Coed, independent, PK3-12th grade school in St. Petersburg, Florida.

Meet Courtney Moore

Courtney Moore has an outstanding memory. She remembers playing on a loft at age three in Alpha class at Shorecrest 15 years ago, and Mrs. Bassford’s fifth grade science class. It is this sharp mind and attention to detail that will keep her on the pre-med track the next four years at Boston’s Northeastern University Honors Program.

“During my campus visit, I got to see some classes and meet some professors and everybody was so passionate about what they were learning. It reminded me a lot of Shorecrest, actually, because they have a big focus on experiential learning,” she says.

“Shorecrest is so much a part of who I am today, how I think and how I feel,” Courtney continues. “And it’s because of experiences that I’ve had at Shorecrest that I am the way that I am and like certain types of learning over other types of learning. It was in Mr. Collins’ class (seventh grade life science) I really found a love for biology and now I’m going into college as a biochem major. So, it’s kind of thanks to him for introducing that to me and making me love life science. I know he knows that I loved his class. I would study super hard for everything. I had 100% in his class because I loved it so much. Our first real dissections were in that class.”

Northeastern also allows for undergraduate research, a goal Courtney has set for herself. “I want to get involved in research next year. As a freshman it’s an ambitious goal, definitely, but I’m lucky enough to be going to a school that fosters that environment and works with freshmen to help them do that. I love biology and genetics and things like that, so I hope to either just help out a professor on some of their research or come up with an idea for my own.”

Courtney got a taste for that at a 2-week summer program at Boston University a few years ago. “It was my first introduction to what college is like. We took two classes, a morning class and an afternoon class, but other than that we had free time.”

Courtney chose to take classes in Abnormal psychology and infectious diseases. She says, “Those were some really interesting classes and definitely allowed me to further explore my interests in humans and biology. We would do research projects on tuberculosis, influenza, anxiety and all different disorders and present them to the class. It was fun and I made friends there, one of them will be at Northeastern.”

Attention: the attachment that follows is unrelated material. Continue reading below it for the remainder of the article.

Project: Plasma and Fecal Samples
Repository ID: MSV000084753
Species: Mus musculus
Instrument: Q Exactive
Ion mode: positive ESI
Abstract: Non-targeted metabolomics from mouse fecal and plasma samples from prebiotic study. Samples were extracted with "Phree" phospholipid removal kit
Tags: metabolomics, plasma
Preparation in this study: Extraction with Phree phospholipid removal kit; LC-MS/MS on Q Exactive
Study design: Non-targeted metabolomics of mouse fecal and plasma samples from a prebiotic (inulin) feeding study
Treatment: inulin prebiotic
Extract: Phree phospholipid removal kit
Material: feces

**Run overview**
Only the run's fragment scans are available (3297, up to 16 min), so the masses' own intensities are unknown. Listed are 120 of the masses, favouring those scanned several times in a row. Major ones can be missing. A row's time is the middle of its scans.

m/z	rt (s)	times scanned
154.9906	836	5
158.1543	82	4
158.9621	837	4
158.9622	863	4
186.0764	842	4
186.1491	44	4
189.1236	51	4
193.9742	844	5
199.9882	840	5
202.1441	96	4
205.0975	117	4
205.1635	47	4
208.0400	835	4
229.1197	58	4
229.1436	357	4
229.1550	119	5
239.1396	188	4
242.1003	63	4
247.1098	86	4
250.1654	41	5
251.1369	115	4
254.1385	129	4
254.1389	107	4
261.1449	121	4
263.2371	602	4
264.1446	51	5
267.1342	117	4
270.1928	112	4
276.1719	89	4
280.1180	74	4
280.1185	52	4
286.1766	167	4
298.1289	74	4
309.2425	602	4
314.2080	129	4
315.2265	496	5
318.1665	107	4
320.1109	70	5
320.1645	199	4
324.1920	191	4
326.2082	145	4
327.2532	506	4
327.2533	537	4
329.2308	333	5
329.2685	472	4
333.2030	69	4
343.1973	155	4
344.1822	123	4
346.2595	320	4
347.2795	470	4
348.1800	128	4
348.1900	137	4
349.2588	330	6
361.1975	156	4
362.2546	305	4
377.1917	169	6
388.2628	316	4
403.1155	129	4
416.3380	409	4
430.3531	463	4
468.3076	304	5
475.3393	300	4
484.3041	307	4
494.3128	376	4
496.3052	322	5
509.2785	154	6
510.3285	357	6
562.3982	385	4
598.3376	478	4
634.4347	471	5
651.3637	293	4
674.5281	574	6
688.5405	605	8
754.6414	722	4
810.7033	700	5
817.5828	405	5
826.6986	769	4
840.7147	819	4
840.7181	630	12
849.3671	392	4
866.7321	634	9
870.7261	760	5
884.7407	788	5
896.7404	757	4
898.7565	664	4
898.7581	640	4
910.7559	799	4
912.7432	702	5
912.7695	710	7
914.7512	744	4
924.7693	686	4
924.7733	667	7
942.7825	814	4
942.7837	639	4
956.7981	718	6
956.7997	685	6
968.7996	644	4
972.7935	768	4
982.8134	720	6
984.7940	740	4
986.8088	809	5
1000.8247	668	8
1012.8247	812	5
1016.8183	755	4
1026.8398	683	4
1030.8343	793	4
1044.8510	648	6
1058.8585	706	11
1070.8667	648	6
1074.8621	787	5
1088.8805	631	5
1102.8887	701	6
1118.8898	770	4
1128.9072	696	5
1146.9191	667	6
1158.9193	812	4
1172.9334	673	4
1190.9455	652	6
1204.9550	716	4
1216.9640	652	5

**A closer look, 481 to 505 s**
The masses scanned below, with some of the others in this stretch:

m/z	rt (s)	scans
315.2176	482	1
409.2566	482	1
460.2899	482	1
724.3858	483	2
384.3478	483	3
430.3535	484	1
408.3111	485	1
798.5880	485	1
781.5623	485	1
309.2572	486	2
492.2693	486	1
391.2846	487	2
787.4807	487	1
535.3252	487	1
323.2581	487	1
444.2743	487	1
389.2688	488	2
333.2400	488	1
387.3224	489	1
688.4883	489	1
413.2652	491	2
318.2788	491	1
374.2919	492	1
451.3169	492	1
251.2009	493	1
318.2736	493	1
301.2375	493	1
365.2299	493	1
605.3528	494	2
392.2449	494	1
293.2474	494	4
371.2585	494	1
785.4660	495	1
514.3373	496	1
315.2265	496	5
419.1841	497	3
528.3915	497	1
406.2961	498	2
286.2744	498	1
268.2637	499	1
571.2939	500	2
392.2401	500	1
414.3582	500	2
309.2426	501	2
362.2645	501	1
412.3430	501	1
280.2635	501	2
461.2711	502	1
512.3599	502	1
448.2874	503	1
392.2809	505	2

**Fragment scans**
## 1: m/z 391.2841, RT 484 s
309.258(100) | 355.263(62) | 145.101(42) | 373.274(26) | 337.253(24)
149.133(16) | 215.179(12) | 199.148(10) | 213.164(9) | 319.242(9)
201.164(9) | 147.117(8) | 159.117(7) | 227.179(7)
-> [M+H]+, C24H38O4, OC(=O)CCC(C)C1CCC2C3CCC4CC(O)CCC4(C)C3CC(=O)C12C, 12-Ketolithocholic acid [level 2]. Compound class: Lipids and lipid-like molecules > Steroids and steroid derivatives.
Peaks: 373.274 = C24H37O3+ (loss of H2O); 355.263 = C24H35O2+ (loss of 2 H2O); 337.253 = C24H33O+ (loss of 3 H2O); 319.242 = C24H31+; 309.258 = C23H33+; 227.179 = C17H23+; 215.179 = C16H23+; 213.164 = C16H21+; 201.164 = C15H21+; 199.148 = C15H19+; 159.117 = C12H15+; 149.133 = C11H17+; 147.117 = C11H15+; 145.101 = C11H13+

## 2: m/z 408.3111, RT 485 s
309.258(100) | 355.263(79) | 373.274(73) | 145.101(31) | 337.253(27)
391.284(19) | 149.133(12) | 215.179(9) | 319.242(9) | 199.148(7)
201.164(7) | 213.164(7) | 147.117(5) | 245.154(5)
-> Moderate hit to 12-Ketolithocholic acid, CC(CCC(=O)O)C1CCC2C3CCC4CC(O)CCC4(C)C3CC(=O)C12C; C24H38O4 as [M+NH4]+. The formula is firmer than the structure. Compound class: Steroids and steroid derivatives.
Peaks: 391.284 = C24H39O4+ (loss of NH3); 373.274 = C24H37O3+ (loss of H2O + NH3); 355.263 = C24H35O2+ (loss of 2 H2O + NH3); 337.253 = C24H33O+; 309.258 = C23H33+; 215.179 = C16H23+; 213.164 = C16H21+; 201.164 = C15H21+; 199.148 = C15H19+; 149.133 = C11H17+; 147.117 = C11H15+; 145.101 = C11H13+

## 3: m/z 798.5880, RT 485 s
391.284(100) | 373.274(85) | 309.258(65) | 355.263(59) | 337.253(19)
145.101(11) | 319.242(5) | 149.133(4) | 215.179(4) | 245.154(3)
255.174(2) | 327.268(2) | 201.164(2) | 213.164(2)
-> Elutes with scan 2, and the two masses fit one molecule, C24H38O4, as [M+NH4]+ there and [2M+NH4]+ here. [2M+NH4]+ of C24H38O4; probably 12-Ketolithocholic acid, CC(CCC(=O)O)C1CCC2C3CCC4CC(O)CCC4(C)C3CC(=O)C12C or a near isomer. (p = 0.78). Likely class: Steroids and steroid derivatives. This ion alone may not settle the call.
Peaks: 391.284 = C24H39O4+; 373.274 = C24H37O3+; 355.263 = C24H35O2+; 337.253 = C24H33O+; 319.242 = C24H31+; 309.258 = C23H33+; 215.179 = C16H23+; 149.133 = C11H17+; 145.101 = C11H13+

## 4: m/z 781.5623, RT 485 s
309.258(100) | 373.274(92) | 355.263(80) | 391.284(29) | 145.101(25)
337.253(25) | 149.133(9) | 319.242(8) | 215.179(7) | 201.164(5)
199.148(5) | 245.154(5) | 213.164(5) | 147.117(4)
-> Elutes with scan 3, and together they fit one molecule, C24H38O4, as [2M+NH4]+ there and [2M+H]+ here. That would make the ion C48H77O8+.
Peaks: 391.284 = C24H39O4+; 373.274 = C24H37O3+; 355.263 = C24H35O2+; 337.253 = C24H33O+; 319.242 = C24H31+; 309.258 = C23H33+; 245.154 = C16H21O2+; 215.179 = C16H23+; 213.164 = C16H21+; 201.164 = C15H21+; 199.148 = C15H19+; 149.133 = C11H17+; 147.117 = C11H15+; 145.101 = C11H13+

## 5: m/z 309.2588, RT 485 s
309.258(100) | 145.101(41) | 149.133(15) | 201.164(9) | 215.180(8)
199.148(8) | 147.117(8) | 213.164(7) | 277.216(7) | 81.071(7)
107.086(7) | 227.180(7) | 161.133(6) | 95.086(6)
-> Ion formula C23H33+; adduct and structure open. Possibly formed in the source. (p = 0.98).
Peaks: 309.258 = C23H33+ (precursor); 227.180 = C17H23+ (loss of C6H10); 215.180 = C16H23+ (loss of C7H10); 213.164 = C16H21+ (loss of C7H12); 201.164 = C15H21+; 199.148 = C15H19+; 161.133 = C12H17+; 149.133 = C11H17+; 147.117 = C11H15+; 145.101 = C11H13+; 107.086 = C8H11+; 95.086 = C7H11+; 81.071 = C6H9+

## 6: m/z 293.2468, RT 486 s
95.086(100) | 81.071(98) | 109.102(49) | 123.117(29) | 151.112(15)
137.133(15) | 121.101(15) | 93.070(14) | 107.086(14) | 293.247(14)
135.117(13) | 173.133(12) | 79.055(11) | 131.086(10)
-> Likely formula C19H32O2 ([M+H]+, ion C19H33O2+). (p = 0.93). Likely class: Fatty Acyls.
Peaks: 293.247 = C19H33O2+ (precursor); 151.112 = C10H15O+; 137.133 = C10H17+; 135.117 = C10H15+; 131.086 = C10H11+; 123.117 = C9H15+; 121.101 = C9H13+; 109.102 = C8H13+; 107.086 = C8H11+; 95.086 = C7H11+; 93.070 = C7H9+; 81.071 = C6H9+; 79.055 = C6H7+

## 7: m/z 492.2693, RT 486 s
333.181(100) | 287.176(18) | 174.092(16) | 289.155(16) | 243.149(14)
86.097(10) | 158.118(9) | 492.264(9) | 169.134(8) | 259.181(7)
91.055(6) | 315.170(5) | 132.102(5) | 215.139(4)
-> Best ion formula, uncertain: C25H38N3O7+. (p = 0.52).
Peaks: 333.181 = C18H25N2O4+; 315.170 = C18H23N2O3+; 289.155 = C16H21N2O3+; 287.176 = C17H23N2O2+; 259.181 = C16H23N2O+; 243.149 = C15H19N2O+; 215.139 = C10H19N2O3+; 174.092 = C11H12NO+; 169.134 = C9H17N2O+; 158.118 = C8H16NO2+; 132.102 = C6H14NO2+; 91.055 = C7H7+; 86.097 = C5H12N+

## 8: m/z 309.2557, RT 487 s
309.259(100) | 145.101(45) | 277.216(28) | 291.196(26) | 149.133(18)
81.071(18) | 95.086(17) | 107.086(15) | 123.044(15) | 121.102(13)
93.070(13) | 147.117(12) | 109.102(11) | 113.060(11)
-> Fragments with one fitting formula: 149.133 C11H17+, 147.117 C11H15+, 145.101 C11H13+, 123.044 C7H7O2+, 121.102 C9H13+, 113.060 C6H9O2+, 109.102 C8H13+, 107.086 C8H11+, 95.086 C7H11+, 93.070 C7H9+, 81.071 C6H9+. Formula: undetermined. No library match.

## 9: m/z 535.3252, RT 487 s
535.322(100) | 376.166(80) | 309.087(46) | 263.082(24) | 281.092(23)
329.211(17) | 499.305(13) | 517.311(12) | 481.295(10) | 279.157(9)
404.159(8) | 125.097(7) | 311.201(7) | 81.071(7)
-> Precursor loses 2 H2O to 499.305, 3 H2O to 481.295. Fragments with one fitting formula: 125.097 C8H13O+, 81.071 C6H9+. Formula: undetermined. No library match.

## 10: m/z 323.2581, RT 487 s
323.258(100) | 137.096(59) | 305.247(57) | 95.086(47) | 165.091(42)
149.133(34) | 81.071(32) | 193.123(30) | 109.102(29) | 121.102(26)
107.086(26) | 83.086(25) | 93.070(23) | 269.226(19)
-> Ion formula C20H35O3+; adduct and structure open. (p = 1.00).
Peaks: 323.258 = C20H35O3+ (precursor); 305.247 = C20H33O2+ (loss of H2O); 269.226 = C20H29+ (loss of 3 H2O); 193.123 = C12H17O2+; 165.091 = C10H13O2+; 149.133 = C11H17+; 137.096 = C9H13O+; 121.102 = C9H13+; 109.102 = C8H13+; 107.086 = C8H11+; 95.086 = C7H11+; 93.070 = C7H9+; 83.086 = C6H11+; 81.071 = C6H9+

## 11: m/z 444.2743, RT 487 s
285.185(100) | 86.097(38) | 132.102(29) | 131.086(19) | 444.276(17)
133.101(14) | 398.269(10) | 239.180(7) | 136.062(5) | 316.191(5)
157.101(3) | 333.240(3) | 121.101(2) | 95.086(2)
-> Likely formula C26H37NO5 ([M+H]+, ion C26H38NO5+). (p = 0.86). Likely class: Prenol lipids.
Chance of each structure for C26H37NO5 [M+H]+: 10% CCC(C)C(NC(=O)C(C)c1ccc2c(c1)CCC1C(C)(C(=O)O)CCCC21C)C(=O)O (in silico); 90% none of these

“Northeastern also wants you to get out in the community and do service. And I can’t wait,” she excitedly says. No stranger to service, Courtney Moore stopped tracking her high school service hours at 225, but clearly surpassed that number. She organized the 2017 Service Week program to New Orleans along with classmate Chisom Nwokedi, volunteered at Johns Hopkins All Children's Hospital, and assisted every year with Relay For Life until finally Co-Chairing the event her senior year with classmate Jordan Jacobson. It’s no surprise that she was the female recipient of the Senior Service Award and the Outstanding Citizen Award in 2017.

When reflecting on service, her sharp memory comes in handy again. “I started a Relay For Life team with my friend when I was in Middle School. We had Cupcakes for a Cure with my Girl Scout troop.”

Her work with Relay continued to ramp up through each year of Upper School, “[Freshman year] I did fundraising and organized pre-Relay events, and that taught me how to organize things.” She had the idea to bring the Shorecrest community together for a Movie under the Stars as a Relay fundraiser, and brought that event to fruition with another classmate. “It took a year to get off the ground. Later I was the Mission Committee Co-chair with Jordan, who I Co-Chaired the event with this year.”